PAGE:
8. One of the more under-discussed storylines of the second half of the season has been the development of rookie free agent safety Reed Blankenship. The Middle Tennessee State product, who became the first-ever undrafted rookie defensive player to start a postseason game for the Eagles, continues to come up big, particularly around the line of scrimmage, where he effectively serves as a heat-seeking missile against the run. Blankenship’s development has allowed Gannon to deploy C.J. Gardner-Johnson in the slot while Avonte Maddox remains on the mend.
9. Dominant performance from the Eagles’ offensive line, which paved the way for 268 rushing yards and allowed just one sack. Jeff Stoutland’s unit – the unsung heroes of this game – blew a disruptive Giants defensive line off the ball, wearing the front down as the second-half clock dwindled. In particular, Jason Kelce was tremendous in his game-long tussle with All-Pro defensive tackle Dexter Lawrence.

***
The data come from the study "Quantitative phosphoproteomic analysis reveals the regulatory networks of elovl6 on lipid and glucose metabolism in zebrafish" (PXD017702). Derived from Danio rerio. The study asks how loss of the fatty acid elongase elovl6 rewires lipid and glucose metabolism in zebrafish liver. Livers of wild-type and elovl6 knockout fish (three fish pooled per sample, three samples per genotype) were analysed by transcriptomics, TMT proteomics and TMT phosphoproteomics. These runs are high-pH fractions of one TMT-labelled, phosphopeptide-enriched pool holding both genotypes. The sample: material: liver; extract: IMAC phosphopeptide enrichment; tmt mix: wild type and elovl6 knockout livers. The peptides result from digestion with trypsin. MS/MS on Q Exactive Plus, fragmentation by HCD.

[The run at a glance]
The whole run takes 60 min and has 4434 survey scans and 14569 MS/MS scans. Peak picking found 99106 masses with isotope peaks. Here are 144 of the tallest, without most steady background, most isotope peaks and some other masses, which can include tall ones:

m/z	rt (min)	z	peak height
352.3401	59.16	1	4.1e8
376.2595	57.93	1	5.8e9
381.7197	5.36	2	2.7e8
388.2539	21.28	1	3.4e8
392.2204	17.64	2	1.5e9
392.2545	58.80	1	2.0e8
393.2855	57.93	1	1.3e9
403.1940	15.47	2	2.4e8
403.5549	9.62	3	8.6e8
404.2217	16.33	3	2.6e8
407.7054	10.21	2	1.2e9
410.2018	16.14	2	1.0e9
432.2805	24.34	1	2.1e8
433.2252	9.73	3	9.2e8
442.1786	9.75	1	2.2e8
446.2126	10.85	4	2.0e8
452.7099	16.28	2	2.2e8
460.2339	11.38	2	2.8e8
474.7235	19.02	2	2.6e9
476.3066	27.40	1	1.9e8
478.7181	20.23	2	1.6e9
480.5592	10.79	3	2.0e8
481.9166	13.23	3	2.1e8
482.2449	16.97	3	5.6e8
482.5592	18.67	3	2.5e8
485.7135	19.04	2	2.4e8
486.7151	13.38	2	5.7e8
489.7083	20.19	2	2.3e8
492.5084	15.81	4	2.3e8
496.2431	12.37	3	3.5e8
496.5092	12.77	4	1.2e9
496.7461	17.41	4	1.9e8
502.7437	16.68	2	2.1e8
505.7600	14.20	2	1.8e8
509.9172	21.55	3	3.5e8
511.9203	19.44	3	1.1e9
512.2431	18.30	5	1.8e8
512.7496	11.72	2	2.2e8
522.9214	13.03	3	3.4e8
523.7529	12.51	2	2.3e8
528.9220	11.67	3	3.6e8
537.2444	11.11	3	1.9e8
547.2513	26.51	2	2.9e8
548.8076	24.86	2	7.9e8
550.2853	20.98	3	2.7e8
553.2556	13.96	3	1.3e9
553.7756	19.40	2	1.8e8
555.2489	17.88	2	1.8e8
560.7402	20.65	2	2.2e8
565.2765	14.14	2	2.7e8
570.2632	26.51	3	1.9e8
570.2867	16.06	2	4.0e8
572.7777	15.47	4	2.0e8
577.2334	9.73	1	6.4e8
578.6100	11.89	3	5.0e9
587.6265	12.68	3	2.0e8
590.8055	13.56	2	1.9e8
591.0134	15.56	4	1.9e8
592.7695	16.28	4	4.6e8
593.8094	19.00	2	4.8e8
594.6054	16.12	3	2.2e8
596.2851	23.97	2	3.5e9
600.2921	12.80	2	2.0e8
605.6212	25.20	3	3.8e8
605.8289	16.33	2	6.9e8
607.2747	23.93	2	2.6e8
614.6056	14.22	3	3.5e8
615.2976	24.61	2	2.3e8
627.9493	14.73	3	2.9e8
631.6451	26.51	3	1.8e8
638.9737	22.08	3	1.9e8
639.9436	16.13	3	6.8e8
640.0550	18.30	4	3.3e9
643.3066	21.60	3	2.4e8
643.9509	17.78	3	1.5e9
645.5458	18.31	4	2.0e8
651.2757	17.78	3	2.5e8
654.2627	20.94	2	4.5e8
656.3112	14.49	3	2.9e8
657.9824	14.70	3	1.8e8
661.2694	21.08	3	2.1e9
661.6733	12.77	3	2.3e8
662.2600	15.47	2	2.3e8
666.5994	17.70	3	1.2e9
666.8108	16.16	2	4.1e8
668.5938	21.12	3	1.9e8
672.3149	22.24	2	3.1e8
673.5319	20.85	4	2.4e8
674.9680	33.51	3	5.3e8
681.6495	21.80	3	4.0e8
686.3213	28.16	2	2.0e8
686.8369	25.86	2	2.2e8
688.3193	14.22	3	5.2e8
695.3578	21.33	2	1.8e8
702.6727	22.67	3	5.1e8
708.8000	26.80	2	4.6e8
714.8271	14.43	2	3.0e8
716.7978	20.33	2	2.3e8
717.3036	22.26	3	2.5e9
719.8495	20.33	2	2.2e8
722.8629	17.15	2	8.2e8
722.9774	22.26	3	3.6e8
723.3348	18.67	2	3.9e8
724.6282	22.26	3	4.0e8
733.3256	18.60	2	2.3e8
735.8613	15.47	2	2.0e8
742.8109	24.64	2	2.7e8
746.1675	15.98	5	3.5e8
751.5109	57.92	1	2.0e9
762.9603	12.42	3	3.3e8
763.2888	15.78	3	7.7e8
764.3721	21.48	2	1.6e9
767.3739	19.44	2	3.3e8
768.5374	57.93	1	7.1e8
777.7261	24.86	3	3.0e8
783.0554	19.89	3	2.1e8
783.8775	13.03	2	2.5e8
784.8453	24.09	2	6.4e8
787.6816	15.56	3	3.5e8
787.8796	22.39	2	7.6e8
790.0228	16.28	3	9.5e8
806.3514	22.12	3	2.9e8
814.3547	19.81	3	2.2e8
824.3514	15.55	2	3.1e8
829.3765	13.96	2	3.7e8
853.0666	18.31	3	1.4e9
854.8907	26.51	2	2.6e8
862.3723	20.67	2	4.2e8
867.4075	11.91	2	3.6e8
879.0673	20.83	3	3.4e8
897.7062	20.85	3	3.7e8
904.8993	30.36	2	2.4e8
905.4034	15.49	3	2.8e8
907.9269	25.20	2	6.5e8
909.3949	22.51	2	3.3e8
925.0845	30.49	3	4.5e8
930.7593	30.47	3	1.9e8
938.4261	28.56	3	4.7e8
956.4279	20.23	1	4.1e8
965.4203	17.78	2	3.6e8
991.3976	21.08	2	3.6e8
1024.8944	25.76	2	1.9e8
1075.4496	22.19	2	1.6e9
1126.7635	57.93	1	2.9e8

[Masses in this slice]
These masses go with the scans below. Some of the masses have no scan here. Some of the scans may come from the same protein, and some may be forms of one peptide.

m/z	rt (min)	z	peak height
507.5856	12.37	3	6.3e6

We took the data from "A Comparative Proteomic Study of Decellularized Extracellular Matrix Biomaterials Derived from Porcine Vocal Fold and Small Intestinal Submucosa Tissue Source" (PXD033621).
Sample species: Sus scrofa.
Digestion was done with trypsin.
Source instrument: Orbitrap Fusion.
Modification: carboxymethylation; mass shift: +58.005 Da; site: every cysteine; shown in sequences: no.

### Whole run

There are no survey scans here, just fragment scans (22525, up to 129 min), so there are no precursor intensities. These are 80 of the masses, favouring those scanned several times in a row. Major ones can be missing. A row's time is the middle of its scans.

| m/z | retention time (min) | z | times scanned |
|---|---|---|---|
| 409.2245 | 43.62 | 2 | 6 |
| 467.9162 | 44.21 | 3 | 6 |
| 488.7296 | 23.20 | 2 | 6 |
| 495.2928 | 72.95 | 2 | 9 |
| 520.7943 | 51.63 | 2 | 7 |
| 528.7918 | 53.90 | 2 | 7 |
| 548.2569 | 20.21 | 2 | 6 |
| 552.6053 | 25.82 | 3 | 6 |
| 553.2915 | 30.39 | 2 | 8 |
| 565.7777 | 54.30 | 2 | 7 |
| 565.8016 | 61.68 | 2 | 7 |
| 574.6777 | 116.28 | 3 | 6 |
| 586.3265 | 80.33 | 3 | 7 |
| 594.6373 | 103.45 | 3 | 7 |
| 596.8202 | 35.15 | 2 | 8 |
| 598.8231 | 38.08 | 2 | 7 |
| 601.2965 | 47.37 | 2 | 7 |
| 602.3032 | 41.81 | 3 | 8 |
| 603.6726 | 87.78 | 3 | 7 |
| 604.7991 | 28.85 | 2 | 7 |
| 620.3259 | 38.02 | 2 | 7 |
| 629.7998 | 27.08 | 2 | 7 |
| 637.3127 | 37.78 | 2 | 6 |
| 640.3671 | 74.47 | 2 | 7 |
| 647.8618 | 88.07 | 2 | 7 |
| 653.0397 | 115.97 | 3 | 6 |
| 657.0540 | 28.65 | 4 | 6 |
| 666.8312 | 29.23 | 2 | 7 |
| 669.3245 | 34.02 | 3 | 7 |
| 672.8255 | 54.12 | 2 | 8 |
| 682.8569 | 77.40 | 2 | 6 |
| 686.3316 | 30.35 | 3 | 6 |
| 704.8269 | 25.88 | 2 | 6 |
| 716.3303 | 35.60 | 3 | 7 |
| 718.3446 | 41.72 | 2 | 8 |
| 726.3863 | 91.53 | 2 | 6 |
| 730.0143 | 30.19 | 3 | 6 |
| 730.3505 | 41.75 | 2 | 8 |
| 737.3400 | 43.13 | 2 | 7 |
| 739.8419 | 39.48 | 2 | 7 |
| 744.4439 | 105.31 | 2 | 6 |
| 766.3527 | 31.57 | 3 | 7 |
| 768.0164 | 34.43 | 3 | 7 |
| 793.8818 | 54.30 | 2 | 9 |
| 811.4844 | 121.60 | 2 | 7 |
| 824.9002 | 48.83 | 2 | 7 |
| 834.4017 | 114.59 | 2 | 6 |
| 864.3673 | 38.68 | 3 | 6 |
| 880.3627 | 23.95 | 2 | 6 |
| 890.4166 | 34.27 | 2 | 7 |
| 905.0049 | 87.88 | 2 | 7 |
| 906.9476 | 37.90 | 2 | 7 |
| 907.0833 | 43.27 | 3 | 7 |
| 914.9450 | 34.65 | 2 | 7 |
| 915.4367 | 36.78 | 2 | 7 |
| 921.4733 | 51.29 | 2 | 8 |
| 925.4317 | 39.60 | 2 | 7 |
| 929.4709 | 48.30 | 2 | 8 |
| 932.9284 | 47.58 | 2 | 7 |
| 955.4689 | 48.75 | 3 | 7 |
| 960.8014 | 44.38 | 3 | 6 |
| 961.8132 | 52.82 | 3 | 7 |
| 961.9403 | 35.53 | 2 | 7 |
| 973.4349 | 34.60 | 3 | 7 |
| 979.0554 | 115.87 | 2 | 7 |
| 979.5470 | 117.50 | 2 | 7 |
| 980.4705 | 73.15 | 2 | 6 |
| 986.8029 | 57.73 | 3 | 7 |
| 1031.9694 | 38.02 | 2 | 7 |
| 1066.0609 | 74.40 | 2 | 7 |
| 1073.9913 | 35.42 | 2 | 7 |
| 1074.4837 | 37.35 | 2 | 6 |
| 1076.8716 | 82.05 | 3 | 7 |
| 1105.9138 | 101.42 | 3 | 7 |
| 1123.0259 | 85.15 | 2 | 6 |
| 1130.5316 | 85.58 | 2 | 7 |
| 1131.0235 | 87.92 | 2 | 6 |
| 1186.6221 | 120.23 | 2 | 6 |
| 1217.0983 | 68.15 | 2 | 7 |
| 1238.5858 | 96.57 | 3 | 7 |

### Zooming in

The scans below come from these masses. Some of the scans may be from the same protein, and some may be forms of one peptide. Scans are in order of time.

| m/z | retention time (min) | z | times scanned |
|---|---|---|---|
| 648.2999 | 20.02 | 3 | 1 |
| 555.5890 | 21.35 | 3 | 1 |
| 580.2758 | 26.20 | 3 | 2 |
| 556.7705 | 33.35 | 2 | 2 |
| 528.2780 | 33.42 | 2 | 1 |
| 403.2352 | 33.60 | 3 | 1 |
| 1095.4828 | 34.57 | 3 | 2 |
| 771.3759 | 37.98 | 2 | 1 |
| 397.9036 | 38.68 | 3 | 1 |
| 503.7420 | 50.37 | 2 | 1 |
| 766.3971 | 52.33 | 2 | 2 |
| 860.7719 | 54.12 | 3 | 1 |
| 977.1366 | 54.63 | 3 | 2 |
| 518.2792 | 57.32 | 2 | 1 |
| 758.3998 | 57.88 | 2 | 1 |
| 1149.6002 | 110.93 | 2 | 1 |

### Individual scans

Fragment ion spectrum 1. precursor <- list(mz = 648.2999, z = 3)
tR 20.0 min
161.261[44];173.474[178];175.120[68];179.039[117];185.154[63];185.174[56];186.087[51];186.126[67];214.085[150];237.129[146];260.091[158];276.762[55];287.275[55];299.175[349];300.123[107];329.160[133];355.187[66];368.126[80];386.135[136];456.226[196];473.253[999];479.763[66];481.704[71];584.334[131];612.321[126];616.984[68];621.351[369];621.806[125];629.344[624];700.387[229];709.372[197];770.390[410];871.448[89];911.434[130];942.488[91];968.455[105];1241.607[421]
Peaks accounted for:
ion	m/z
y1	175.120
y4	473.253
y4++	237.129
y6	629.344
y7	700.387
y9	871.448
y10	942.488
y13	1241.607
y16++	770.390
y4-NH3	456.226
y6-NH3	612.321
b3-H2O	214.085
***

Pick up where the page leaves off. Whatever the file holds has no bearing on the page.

10. It appears that the Eagles were simply preserving Miles Sanders for the postseason when they limited his carries in the final weeks of the regular season. The Pro Bowl running back, who sported a brace on his left knee merely a few weeks ago, showed no signs of wear-and-tear, knifing his way through the Giants’ defense en route to 90 yards on 17 carries. A healthy Sanders is vital for a high-octane offense that harbors Super Bowl aspirations.
– Andrew DiCecco (@ADiCeccoNFL) is a Staff Reporter/Content Producer for InsideTheBirds.com.
Listen to the latest “Inside The Birds” podcast featuring Adam Caplan and Geoff Mosher:
Or watch on YouTube: